Strategic planning is somewhat of a broad term used in business, but simply speaking it is an organizational management process used to set priorities, improve operations, and ensure everyone within the organization is working toward the same common goals. Going through the strategic planning process will help companies make fundamental decisions and major changes based on their specific situation and the vision of the company. The process of strategic planning includes setting goals, identifying the actions needed to achieve the goals, and mobilizing resources to execute the actions.
There are a number of frameworks and methodologies for strategic planning and management but in Lean manufacturing, a specific and popular method is Hoshin Kanri. Hoshin Planning can be effectively implemented in many different types of industries and provides a framework for getting every employee on the same page with the organization’s vision. When implementing Hoshin Kanri, it is important to remember it is a top-down strategy. It begins with a team of high-level managers establishing a strategic plan by looking at the company’s long-term goals and determining how they can be accomplished.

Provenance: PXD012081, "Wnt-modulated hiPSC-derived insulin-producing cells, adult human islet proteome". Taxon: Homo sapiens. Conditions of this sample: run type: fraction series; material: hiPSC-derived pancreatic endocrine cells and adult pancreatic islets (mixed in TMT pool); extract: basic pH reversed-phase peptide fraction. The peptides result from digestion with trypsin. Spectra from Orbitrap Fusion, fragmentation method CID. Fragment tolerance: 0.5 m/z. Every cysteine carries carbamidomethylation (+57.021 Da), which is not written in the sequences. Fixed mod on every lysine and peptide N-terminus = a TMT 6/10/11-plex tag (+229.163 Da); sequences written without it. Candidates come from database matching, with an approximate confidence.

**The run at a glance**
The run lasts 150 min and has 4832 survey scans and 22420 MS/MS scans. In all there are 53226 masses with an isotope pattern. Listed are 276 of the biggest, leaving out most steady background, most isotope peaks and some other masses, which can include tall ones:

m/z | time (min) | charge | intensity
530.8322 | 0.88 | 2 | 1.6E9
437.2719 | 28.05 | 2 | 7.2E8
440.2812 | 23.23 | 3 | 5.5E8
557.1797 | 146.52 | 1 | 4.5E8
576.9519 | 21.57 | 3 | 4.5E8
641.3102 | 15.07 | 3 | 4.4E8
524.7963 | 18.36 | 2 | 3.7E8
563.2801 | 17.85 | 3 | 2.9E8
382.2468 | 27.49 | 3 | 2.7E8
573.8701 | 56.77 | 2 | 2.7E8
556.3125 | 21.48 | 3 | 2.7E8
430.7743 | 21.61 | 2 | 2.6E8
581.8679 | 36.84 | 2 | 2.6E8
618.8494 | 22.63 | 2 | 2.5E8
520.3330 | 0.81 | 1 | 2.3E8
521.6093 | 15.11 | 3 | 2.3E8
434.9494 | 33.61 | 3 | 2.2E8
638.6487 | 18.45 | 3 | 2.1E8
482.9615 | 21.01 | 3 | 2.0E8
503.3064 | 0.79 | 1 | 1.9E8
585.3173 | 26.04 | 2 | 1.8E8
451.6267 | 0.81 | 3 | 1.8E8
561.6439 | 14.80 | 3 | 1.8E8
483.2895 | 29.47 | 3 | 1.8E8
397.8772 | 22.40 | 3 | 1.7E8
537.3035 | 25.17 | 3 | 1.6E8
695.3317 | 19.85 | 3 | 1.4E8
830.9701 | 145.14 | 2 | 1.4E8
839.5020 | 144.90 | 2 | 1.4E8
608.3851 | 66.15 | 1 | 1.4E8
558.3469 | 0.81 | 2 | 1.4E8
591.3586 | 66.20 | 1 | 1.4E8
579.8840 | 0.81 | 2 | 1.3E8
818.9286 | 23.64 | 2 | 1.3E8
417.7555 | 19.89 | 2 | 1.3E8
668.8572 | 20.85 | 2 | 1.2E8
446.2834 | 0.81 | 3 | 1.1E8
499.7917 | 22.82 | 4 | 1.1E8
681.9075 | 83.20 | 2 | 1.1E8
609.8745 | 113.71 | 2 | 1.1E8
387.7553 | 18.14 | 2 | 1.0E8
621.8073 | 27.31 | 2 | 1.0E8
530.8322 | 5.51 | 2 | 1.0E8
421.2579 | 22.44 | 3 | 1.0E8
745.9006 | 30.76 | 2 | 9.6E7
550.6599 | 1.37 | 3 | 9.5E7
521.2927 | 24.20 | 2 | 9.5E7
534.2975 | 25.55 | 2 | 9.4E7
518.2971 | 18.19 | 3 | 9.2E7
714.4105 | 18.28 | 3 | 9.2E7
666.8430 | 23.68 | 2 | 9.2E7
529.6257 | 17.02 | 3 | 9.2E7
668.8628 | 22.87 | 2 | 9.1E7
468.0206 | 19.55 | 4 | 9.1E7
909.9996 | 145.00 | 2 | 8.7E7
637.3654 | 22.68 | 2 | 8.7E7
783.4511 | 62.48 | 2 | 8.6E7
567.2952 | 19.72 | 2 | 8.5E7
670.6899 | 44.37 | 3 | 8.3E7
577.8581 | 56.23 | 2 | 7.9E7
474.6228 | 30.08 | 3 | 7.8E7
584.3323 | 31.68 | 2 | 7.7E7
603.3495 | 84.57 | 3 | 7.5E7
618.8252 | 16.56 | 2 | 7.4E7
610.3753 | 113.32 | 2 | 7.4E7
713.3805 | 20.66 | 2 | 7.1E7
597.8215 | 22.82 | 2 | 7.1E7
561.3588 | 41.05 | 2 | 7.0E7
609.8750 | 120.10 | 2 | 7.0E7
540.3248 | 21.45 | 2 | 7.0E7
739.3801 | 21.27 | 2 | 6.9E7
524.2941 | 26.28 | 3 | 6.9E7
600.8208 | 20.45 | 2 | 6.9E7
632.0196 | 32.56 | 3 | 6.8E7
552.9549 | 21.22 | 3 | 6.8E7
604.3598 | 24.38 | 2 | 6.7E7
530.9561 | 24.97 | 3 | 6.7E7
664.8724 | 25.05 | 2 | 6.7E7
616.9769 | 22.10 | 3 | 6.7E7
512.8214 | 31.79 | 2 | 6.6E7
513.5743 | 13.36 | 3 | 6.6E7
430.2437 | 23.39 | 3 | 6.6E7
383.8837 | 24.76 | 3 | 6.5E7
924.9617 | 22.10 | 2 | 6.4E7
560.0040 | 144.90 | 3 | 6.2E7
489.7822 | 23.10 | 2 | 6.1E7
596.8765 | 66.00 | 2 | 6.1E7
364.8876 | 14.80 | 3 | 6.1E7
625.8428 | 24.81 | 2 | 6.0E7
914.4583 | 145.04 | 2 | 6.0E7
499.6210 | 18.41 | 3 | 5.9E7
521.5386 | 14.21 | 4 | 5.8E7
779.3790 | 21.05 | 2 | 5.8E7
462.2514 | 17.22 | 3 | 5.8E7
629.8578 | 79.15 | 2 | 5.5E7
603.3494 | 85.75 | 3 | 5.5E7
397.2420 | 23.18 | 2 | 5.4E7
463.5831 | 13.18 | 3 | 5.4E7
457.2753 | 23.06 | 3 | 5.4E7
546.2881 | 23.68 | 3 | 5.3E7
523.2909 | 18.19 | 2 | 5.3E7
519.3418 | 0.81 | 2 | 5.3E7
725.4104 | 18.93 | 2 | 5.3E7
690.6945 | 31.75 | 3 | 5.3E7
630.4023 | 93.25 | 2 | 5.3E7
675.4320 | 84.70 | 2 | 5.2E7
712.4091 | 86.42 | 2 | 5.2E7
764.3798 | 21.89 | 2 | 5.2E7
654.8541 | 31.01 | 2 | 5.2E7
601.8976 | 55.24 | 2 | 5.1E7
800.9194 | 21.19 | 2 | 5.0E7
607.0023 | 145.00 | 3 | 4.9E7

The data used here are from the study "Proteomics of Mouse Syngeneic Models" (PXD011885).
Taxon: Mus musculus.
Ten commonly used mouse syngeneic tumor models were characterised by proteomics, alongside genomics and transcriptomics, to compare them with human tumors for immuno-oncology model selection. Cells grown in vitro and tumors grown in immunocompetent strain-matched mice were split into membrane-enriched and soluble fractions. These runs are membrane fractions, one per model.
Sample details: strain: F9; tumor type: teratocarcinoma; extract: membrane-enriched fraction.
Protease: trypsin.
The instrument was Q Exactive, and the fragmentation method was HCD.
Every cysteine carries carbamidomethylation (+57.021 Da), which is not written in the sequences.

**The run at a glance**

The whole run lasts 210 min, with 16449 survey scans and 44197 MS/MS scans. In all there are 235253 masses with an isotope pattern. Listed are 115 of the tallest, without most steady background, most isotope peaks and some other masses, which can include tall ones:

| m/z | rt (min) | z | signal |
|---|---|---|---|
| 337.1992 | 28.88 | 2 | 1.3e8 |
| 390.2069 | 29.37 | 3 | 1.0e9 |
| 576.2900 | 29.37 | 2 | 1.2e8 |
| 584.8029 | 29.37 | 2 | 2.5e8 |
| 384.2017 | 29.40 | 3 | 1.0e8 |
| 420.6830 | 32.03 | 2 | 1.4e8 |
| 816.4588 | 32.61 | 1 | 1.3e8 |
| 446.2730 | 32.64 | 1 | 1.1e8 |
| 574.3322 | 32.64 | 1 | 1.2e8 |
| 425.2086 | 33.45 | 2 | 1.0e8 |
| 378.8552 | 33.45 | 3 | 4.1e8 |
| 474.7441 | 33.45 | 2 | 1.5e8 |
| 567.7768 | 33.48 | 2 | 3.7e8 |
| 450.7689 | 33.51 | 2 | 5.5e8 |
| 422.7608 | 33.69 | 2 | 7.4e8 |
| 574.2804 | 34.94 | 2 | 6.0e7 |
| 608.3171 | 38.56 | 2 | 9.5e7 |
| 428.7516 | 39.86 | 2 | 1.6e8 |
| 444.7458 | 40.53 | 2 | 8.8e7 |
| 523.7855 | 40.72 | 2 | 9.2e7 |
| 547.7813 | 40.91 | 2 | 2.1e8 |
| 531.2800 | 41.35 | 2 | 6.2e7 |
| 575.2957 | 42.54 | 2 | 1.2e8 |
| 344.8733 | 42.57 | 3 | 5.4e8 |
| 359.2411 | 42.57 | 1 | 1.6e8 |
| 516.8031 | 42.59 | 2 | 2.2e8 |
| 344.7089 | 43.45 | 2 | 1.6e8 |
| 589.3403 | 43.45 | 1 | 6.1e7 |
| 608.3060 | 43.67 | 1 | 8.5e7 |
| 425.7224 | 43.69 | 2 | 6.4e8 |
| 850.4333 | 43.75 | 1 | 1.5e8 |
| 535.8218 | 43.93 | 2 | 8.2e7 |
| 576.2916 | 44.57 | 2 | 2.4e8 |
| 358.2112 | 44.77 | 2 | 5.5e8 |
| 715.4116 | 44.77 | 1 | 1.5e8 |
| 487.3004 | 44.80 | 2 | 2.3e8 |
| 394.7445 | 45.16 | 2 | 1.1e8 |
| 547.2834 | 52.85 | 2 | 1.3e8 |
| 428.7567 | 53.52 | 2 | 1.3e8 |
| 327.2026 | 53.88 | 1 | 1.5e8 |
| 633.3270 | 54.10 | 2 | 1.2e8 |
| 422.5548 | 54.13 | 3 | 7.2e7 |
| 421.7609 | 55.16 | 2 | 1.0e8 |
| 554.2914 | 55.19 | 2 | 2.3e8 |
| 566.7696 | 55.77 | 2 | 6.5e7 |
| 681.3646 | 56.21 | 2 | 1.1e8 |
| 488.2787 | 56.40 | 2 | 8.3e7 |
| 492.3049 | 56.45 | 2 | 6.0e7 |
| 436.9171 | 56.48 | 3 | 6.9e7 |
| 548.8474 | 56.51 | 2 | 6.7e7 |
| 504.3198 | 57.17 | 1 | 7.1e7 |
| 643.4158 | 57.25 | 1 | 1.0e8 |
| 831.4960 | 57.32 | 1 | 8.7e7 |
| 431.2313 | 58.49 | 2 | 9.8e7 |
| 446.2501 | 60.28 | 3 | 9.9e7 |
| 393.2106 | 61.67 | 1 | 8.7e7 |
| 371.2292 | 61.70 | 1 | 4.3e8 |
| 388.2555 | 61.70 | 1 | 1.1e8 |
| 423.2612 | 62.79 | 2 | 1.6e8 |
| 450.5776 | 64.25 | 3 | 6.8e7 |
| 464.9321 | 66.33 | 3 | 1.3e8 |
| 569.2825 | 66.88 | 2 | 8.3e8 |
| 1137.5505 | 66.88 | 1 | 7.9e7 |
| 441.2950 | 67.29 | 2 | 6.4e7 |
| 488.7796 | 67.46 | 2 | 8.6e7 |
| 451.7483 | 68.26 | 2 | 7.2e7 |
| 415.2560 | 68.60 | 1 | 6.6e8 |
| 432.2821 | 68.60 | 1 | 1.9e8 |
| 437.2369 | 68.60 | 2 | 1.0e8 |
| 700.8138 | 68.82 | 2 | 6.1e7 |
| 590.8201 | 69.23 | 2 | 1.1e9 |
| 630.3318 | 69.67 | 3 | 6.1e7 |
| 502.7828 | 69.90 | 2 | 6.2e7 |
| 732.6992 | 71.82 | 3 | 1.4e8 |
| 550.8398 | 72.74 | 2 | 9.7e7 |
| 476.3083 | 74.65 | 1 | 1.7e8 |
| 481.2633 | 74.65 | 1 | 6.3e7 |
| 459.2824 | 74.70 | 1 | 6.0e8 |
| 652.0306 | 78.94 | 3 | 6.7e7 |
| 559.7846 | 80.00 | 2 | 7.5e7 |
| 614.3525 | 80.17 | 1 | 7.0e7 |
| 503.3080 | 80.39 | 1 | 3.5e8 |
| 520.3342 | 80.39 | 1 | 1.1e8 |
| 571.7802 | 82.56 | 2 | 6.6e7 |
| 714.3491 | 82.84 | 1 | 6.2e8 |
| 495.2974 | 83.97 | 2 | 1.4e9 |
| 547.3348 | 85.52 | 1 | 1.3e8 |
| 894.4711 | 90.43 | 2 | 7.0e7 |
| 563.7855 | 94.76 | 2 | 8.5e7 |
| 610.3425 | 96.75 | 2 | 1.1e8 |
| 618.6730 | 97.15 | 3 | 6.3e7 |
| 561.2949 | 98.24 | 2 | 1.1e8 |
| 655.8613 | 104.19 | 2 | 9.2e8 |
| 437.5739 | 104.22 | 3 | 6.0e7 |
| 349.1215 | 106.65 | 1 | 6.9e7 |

When setting the goals of a company, high-level managers should remember to not go overboard. In order to stay focused, the more limited the list of goals is, the better. A common rule of thumb is to choose five (or fewer) of the most important goals to focus on. This will help the organization focus and prioritize on what is at hand in order to accomplish the goals. The gals should be broad enough to be impactful on the company, but specific enough it can be achieved.
Mid-level management is then added to the strategic planning process. They will be given the responsibility of developing the tactics that will be used to reach their goals. Depending on their role or department, managers will come up with what will need to be done in their area to help reach the long-term goals of the organization. The plan is then taken to the employees of the frontline employees, those who will be actually implementing the tactics or changes.
Communication is absolutely critical to a successful strategic planning. In order for frontline workers to most effectively carry out the actions needed, they should understand why these actions are happening. When everyone is on the same page in knowing the big picture of the company, it is much more likely policies and changes will be effective.
Similar Glossary Terms
- Hoshin Kanri
- Balanced Scorecard
- PFMEA (Process Failure Modes and Effects Analysis)
- The Toyota Way
- Continuous Improvement
- APQP (Advanced Product Quality Planning)